"Today is huge, and that's what we're going to focus on," Hamels said. "You have to sit back and enjoy the moment a little bit."
• Shop for postseason gear
Hamels ended up going seven innings, allowing four runs in on six hits. He did not walk a batter, struck out six and was done after 114 pitches. The Blue Jays led, 4-3, after seven, but Mike Napoli got Hamels off the hook for a potential loss with a game-tying single in the eighth.
"[Hamels] did good," catcher Chris Gimenez said. "We made some mistakes in the first couple of innings, but we continued to battle. He did a good job of keeping us in the game when it could have snowballed on us."
Manager Jeff Banister turned the game over to the bullpen in the bottom of the eighth, and five relievers combined for seven scoreless innings before the Rangers finally pulled it out.
"It was a long game, but that's what happens sometimes," Hamels said. "You just have to grin and bear it. The bullpen definitely kicked into gear and really picked up everybody. I think that was huge, to be able to go out there and limit the damage, especially against the lineup they have. It isn't the easiest lineup."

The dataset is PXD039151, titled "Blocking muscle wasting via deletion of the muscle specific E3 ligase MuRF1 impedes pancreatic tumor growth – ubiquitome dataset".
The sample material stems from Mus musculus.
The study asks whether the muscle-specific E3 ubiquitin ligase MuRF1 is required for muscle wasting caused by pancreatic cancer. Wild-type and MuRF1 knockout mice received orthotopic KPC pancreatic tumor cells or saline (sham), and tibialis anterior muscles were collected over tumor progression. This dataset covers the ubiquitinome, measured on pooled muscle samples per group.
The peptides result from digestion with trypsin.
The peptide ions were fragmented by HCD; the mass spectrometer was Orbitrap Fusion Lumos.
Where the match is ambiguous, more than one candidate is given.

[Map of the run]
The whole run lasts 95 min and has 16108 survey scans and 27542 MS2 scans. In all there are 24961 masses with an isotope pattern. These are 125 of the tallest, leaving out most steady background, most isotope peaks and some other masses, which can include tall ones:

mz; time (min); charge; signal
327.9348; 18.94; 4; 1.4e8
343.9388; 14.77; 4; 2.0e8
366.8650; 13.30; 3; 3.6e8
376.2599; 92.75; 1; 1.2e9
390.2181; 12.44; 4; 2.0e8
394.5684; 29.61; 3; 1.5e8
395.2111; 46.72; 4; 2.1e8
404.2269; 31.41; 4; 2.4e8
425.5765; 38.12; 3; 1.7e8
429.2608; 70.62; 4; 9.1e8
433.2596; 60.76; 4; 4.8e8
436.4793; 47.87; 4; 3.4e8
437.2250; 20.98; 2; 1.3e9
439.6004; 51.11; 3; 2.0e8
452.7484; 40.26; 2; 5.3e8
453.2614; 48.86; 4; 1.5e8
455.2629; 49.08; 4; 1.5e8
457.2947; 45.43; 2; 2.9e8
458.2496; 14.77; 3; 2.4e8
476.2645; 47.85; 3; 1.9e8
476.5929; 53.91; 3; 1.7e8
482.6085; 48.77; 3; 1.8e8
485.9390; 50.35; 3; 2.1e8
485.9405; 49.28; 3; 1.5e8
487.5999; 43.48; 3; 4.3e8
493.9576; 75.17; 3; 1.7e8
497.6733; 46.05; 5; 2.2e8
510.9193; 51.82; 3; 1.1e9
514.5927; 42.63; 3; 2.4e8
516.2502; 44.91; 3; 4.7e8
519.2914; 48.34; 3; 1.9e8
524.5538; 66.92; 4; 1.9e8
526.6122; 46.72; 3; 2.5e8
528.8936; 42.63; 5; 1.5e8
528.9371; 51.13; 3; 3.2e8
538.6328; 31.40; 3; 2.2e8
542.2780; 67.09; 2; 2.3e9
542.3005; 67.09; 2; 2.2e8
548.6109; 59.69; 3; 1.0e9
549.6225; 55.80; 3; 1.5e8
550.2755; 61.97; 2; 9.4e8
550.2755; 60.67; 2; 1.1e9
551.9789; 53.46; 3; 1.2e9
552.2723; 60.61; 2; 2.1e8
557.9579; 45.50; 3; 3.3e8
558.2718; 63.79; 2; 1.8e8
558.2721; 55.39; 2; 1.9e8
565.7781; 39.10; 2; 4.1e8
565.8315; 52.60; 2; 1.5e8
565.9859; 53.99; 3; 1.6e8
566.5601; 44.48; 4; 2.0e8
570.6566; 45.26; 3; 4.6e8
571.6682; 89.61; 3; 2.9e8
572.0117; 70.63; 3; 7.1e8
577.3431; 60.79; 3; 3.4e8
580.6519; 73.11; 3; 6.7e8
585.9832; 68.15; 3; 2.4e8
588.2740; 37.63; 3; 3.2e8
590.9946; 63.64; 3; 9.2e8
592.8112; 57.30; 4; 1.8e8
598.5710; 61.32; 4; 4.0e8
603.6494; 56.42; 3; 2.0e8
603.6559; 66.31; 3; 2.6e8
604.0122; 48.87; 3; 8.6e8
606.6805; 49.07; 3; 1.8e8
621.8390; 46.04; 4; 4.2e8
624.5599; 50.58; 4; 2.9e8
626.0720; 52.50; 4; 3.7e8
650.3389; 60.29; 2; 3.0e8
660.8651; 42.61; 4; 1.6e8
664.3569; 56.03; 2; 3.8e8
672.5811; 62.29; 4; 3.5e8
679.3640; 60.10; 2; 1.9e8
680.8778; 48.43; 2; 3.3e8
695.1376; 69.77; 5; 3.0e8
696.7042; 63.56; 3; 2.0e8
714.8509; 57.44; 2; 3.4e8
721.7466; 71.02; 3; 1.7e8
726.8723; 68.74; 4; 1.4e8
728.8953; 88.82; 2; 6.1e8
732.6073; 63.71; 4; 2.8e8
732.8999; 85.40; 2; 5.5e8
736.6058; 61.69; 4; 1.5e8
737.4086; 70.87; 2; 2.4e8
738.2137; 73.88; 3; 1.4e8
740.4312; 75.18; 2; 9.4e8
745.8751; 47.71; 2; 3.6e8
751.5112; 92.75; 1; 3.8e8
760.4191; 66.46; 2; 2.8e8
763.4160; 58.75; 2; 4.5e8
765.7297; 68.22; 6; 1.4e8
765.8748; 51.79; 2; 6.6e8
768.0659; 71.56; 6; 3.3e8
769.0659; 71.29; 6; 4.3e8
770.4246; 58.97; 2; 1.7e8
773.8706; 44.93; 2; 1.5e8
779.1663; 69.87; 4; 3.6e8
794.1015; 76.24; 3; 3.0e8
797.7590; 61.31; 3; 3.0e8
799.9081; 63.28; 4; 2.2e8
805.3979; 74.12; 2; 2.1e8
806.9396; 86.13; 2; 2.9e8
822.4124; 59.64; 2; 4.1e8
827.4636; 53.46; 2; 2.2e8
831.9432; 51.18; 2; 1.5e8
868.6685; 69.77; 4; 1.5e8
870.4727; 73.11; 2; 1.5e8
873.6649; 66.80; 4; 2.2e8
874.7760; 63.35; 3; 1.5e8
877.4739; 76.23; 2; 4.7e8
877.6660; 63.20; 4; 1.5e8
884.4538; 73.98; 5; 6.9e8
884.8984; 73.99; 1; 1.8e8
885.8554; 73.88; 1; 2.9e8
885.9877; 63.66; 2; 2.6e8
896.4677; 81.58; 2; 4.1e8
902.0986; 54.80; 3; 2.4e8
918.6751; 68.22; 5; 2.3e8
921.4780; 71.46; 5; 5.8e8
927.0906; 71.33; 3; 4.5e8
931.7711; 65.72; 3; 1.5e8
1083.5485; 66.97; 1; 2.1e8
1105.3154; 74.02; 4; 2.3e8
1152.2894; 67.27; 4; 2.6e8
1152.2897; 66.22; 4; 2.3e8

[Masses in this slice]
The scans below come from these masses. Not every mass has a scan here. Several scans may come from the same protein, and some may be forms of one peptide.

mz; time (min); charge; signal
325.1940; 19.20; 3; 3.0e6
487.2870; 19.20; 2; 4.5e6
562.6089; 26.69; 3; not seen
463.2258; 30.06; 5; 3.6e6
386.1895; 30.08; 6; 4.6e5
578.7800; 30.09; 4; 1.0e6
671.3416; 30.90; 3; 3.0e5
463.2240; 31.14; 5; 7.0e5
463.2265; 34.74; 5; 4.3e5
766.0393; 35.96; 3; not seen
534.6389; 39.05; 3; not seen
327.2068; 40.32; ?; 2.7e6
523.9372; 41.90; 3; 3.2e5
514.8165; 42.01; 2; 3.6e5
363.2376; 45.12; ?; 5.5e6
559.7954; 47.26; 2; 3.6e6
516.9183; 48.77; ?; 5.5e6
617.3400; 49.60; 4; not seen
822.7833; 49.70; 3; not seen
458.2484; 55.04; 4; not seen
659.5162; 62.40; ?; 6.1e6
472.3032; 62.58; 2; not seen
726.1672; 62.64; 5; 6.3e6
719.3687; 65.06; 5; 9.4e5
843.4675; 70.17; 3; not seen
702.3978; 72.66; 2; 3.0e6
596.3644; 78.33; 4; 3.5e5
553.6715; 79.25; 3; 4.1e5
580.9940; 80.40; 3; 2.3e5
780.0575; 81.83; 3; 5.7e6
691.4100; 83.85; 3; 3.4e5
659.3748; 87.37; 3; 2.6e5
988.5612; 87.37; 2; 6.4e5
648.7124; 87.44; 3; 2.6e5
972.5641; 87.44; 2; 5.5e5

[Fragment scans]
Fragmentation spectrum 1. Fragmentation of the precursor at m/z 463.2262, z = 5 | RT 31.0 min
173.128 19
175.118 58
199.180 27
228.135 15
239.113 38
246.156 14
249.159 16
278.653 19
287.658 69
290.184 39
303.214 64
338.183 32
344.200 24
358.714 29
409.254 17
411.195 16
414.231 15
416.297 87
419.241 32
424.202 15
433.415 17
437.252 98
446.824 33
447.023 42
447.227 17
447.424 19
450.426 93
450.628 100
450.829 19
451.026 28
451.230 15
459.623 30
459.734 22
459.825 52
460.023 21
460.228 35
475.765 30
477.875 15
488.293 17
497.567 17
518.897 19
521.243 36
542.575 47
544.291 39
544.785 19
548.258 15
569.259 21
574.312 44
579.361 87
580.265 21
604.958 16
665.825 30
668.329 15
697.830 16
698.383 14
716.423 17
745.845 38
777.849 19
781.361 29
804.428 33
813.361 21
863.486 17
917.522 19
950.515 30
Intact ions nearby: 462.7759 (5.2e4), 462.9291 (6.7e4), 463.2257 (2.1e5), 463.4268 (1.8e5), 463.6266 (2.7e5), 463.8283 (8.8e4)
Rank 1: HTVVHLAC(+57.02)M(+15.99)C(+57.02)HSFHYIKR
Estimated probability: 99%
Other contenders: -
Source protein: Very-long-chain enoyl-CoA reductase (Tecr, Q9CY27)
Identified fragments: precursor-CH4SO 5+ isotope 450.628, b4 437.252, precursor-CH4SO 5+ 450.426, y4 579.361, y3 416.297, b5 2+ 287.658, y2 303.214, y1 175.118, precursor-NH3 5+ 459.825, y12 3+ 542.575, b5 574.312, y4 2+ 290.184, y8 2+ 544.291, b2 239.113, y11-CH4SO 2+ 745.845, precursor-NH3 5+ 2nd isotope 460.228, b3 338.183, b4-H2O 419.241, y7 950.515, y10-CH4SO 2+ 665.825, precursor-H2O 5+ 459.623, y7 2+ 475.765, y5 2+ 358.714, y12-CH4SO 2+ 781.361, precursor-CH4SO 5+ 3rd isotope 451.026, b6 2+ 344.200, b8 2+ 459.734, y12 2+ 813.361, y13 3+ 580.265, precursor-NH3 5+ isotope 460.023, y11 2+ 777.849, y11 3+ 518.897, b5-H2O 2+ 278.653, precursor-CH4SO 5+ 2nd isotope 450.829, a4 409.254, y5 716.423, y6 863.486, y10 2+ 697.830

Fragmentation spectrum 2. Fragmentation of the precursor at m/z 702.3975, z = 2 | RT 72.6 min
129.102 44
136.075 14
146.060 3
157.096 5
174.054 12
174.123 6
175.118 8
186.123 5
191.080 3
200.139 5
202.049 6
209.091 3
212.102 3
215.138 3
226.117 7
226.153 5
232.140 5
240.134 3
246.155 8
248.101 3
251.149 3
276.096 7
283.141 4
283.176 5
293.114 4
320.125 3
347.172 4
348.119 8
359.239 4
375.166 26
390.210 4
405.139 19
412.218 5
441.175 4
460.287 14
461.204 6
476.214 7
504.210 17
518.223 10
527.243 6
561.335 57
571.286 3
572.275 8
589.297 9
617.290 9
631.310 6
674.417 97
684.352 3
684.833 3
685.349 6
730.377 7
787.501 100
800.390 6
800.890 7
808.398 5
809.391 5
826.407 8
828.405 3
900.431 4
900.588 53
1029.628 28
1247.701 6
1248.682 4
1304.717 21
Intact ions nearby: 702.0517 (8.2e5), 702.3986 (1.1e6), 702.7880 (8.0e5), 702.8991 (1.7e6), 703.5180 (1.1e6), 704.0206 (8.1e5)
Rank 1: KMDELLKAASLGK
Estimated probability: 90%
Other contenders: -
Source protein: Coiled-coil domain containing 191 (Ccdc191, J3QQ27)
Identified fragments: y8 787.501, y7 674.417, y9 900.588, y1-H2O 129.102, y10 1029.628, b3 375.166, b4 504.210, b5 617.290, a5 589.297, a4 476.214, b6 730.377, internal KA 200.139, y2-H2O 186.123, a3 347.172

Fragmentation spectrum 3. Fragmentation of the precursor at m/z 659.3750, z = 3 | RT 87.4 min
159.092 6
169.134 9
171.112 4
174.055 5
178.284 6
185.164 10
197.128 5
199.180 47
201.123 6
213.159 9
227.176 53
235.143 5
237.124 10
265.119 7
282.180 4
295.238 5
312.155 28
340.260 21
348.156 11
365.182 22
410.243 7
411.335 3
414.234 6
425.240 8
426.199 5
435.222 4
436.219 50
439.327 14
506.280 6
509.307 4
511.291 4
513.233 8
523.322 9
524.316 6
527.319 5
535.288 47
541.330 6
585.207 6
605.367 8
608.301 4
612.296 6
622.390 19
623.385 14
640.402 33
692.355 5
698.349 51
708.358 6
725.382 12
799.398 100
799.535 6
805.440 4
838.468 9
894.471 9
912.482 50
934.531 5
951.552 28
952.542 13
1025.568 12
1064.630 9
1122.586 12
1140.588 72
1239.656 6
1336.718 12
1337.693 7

The Rangers gave Hamels a 2-0 lead in the top of the first, but Josh Donaldson took Hamels deep with a solo home run to center field in the bottom of the inning. The Rangers added one more run in the second, but third baseman Hanser Alberto's error in the bottom of that inning led to two unearned runs.
That made it 3-3, and the Blue Jays went ahead in the fifth on a double by Kevin Pillar and a single by Ben Revere. But Hamels did set down the last eight batters he faced before leaving the game.
"Throughout the game, I had a couple bad pitches," Hamels said. "The pitch to Donaldson, it hung up there and, obviously, I guess he was healthy. Probably one of the hardest-hit balls I've seen in a long time. You're going to have a couple pitches that don't get into the type of zone that you want, and that's what good teams do [with those pitches]. You just have to bear down and grind through it."